The Pedant and the Shuffly

The evil magician Snodrog ensnares his victims with his inescapable logic and transforms them into Flimsies stained handkerchiefs until the kindly sorcerer, Sir Bertram Crabtree Gore Esq enlists the help of a magical Shuffly Latin name Scuffulans Hirsutus d Snodrog meets his match
The Pedant and the Shuffly The evil magician Snodrog ensnares his victims with his inescapable logic and transforms them into Flimsies stained handkerchiefs until the kindly sorcerer Sir Bertram Crabtree Gore Esq enlists the h

  • Title: The Pedant and the Shuffly
  • Author: John Bellairs Brad Strickland Marilyn Fitschen
  • ISBN: 9781887726078
  • Page: 414
  • Format: Paperback
  • 1 thought on “The Pedant and the Shuffly”

    1. It's hard not to see this as a very slight appetiser to The Face in the Frost. However, the illustrations by Marilyn Fitschen are fantastic as always.

    2. One reason I love John Bellairs is because of his sense of humor, which for some reason mostly appears in his adult fiction (his children's books are more serious). I feel like it is very similar to my sense of humor, dry and sarcastic and bizarre. The Pedant and the Shuffly is filled with humorous bits, which I will share with you:On nights when the moon was a lost pale pizza floating above the quivering treetopsThis curious escutcheon dated from the siege of Grisly Grange in 982, when Sir Bert [...]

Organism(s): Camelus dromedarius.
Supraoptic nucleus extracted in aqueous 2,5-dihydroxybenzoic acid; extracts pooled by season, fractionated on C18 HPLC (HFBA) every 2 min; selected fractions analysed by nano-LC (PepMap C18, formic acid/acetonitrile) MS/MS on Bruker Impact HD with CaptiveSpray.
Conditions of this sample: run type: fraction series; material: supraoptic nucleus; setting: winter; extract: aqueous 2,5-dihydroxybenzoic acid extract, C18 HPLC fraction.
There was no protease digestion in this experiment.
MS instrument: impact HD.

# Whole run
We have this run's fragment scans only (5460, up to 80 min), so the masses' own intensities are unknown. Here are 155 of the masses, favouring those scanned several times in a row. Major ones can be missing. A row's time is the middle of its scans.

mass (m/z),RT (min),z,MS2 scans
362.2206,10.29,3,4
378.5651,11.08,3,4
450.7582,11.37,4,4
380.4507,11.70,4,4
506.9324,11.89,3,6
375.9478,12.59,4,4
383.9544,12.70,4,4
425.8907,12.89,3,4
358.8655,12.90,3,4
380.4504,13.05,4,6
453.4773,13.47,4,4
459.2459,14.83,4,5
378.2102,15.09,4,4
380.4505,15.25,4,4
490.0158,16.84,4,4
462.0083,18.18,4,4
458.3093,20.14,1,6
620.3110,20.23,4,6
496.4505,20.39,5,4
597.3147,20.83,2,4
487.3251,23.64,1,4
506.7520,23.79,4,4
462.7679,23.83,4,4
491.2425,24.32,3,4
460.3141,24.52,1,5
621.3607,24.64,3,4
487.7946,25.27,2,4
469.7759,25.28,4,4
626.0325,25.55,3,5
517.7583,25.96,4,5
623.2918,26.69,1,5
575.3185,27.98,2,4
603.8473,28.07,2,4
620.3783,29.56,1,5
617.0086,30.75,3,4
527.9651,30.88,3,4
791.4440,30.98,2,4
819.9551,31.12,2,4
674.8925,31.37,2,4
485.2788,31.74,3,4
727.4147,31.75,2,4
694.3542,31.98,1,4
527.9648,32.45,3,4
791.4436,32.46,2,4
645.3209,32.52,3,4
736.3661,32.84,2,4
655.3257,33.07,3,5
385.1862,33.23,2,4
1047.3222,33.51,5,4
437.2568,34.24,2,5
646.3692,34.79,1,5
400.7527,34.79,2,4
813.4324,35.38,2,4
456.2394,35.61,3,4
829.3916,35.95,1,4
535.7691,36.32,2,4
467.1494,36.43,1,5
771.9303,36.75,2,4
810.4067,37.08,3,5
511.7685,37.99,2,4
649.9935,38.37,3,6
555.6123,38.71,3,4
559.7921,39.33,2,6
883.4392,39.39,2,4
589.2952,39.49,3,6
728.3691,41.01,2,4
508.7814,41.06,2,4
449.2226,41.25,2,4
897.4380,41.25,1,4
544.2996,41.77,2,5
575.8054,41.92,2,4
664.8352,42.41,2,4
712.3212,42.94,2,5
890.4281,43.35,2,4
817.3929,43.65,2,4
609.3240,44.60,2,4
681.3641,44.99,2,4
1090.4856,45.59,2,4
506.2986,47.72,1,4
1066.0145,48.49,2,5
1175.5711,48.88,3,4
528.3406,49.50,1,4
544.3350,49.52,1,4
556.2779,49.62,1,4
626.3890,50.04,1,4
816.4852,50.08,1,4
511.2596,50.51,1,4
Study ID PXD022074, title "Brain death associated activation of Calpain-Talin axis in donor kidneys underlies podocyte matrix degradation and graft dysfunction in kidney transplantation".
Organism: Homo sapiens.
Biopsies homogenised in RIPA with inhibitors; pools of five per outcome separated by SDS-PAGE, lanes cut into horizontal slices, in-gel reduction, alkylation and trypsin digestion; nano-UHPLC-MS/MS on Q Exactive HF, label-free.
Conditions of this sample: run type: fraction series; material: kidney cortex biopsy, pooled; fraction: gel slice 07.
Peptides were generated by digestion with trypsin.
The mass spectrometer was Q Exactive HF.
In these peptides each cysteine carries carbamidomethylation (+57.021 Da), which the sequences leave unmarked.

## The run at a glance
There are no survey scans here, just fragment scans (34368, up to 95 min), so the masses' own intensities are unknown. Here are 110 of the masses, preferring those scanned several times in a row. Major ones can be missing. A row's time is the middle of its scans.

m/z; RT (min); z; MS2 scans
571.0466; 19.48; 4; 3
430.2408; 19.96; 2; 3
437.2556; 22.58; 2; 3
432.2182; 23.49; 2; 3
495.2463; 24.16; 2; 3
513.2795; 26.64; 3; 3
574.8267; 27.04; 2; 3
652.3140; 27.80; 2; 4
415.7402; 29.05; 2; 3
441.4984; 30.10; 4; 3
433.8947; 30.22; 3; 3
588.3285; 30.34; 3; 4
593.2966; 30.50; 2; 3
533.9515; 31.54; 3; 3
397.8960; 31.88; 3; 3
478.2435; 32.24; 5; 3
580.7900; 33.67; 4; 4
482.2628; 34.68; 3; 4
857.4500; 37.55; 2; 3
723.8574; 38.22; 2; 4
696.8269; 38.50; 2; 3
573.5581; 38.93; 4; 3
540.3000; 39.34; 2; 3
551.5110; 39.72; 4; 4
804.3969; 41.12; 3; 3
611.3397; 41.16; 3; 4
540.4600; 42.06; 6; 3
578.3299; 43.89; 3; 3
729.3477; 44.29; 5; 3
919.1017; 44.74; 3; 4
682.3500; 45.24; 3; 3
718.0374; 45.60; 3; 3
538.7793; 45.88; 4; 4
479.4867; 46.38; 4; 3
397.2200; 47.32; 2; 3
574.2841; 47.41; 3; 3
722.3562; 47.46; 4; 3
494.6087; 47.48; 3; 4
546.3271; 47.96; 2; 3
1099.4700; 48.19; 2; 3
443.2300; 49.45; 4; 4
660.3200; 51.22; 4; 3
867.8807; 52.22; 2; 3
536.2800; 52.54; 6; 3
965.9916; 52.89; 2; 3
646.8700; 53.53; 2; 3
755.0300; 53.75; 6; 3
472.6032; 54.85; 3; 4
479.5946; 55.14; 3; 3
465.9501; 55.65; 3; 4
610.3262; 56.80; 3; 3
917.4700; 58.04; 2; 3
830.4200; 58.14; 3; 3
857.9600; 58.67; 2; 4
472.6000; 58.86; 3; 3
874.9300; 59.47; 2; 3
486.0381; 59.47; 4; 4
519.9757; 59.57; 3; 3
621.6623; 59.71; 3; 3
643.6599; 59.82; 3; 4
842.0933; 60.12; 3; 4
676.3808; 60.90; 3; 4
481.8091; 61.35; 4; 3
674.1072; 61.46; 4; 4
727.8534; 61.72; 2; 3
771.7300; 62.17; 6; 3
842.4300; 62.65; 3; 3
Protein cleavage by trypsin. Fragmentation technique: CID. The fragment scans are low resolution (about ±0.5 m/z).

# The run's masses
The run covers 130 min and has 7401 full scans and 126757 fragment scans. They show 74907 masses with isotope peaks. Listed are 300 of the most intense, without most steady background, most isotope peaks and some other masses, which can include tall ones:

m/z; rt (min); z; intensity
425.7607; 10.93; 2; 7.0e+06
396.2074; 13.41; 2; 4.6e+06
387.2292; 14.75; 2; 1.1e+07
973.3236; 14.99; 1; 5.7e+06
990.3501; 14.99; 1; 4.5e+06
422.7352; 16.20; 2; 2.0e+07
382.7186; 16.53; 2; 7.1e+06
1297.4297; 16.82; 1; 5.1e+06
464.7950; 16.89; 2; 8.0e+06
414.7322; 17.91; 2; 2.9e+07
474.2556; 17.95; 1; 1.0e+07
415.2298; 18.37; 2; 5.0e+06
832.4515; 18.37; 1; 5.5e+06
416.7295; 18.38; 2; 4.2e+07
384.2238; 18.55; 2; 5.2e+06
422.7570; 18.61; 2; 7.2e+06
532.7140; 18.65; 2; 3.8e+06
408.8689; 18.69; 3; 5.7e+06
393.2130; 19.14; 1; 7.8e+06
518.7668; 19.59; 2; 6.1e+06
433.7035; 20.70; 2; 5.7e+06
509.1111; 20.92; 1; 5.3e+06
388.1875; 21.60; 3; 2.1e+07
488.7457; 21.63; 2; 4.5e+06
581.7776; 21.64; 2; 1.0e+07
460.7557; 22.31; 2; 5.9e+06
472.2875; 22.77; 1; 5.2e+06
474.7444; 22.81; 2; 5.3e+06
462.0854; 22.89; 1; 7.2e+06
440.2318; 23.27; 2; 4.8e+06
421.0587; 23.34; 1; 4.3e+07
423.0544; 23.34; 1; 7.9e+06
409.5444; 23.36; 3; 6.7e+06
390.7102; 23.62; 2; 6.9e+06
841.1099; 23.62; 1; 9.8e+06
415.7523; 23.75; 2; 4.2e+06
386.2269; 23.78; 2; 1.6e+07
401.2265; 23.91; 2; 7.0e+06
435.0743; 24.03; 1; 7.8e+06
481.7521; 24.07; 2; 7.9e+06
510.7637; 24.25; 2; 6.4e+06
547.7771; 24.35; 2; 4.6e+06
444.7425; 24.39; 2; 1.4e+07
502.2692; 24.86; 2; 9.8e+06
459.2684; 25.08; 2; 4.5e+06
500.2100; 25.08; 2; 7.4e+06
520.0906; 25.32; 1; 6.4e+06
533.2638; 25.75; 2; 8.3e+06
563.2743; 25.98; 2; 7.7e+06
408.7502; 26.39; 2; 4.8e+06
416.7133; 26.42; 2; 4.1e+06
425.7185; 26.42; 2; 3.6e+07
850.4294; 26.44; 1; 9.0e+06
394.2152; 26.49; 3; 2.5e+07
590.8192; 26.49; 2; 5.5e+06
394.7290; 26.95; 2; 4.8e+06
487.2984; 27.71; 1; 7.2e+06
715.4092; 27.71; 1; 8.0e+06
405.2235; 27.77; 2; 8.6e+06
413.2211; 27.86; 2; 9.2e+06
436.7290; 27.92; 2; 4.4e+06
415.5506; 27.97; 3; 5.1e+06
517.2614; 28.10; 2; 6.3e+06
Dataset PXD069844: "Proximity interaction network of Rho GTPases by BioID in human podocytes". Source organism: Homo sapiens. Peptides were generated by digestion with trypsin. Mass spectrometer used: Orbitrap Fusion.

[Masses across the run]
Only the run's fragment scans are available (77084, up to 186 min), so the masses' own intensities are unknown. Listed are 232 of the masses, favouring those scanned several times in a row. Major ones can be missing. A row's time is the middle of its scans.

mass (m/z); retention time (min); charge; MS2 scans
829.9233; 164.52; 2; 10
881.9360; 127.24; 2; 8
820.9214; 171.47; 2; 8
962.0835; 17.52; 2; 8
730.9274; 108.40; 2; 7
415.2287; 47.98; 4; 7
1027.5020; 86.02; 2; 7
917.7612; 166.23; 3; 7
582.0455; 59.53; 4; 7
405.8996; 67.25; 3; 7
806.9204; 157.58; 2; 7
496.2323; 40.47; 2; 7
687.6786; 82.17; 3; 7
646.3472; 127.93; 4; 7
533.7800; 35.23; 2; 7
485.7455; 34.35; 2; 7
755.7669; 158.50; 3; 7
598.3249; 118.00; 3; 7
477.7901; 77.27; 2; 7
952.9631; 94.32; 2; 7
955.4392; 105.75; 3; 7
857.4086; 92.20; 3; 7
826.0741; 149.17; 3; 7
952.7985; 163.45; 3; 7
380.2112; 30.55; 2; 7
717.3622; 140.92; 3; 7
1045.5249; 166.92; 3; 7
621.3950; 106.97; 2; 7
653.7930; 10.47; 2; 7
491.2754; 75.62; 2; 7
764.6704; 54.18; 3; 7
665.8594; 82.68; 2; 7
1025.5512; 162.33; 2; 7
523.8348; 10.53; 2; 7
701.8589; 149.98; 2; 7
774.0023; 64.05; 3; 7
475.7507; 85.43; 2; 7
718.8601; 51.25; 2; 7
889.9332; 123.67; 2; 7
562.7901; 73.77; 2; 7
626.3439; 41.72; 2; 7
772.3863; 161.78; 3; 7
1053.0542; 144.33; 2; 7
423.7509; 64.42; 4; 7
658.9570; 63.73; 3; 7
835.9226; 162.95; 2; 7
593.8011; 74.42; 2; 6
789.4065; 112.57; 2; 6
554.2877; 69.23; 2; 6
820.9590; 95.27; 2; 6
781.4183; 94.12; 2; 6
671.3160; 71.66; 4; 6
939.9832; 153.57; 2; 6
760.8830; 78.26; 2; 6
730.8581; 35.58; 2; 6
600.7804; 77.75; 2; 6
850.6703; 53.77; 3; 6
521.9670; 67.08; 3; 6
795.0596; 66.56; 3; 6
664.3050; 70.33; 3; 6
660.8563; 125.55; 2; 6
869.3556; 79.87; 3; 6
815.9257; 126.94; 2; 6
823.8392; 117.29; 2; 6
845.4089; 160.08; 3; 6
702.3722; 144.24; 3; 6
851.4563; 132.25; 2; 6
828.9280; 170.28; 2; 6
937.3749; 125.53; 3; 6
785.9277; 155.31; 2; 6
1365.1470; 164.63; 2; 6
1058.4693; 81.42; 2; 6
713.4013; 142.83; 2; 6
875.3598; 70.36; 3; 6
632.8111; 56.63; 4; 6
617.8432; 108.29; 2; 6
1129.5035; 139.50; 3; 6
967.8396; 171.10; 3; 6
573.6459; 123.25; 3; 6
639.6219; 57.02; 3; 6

3. Prior to writing his gothic horror young adult novels, John Bellairs had two books published for adults, this and "The Face in the Frost". In both it is easy to see why his publisher/editor had him change "The House with a Clock in its Walls" to a book geared for children. Bellairs has a flare for lightheartedness and whimsy, even when tackling dark or complex issues. This book is short, but heavy, replete with satire, absurdity, and Bellairs deep interest in "Classical Academics/History", notab [...]

    4. Huge fan of John Bellairs, but I'd only ever read his young adult gothics before today. "The Pedant and the Shuffly" predates those, and is marvelously absurd. Think Roald Dahl, James Thurber and a little Edward Gorey, as well. As much as I really do enjoy his more popular works, it's nice to read a differently-skewed side of Bellairs! Recommended for one and all. The illustrations complement the text nicely, too!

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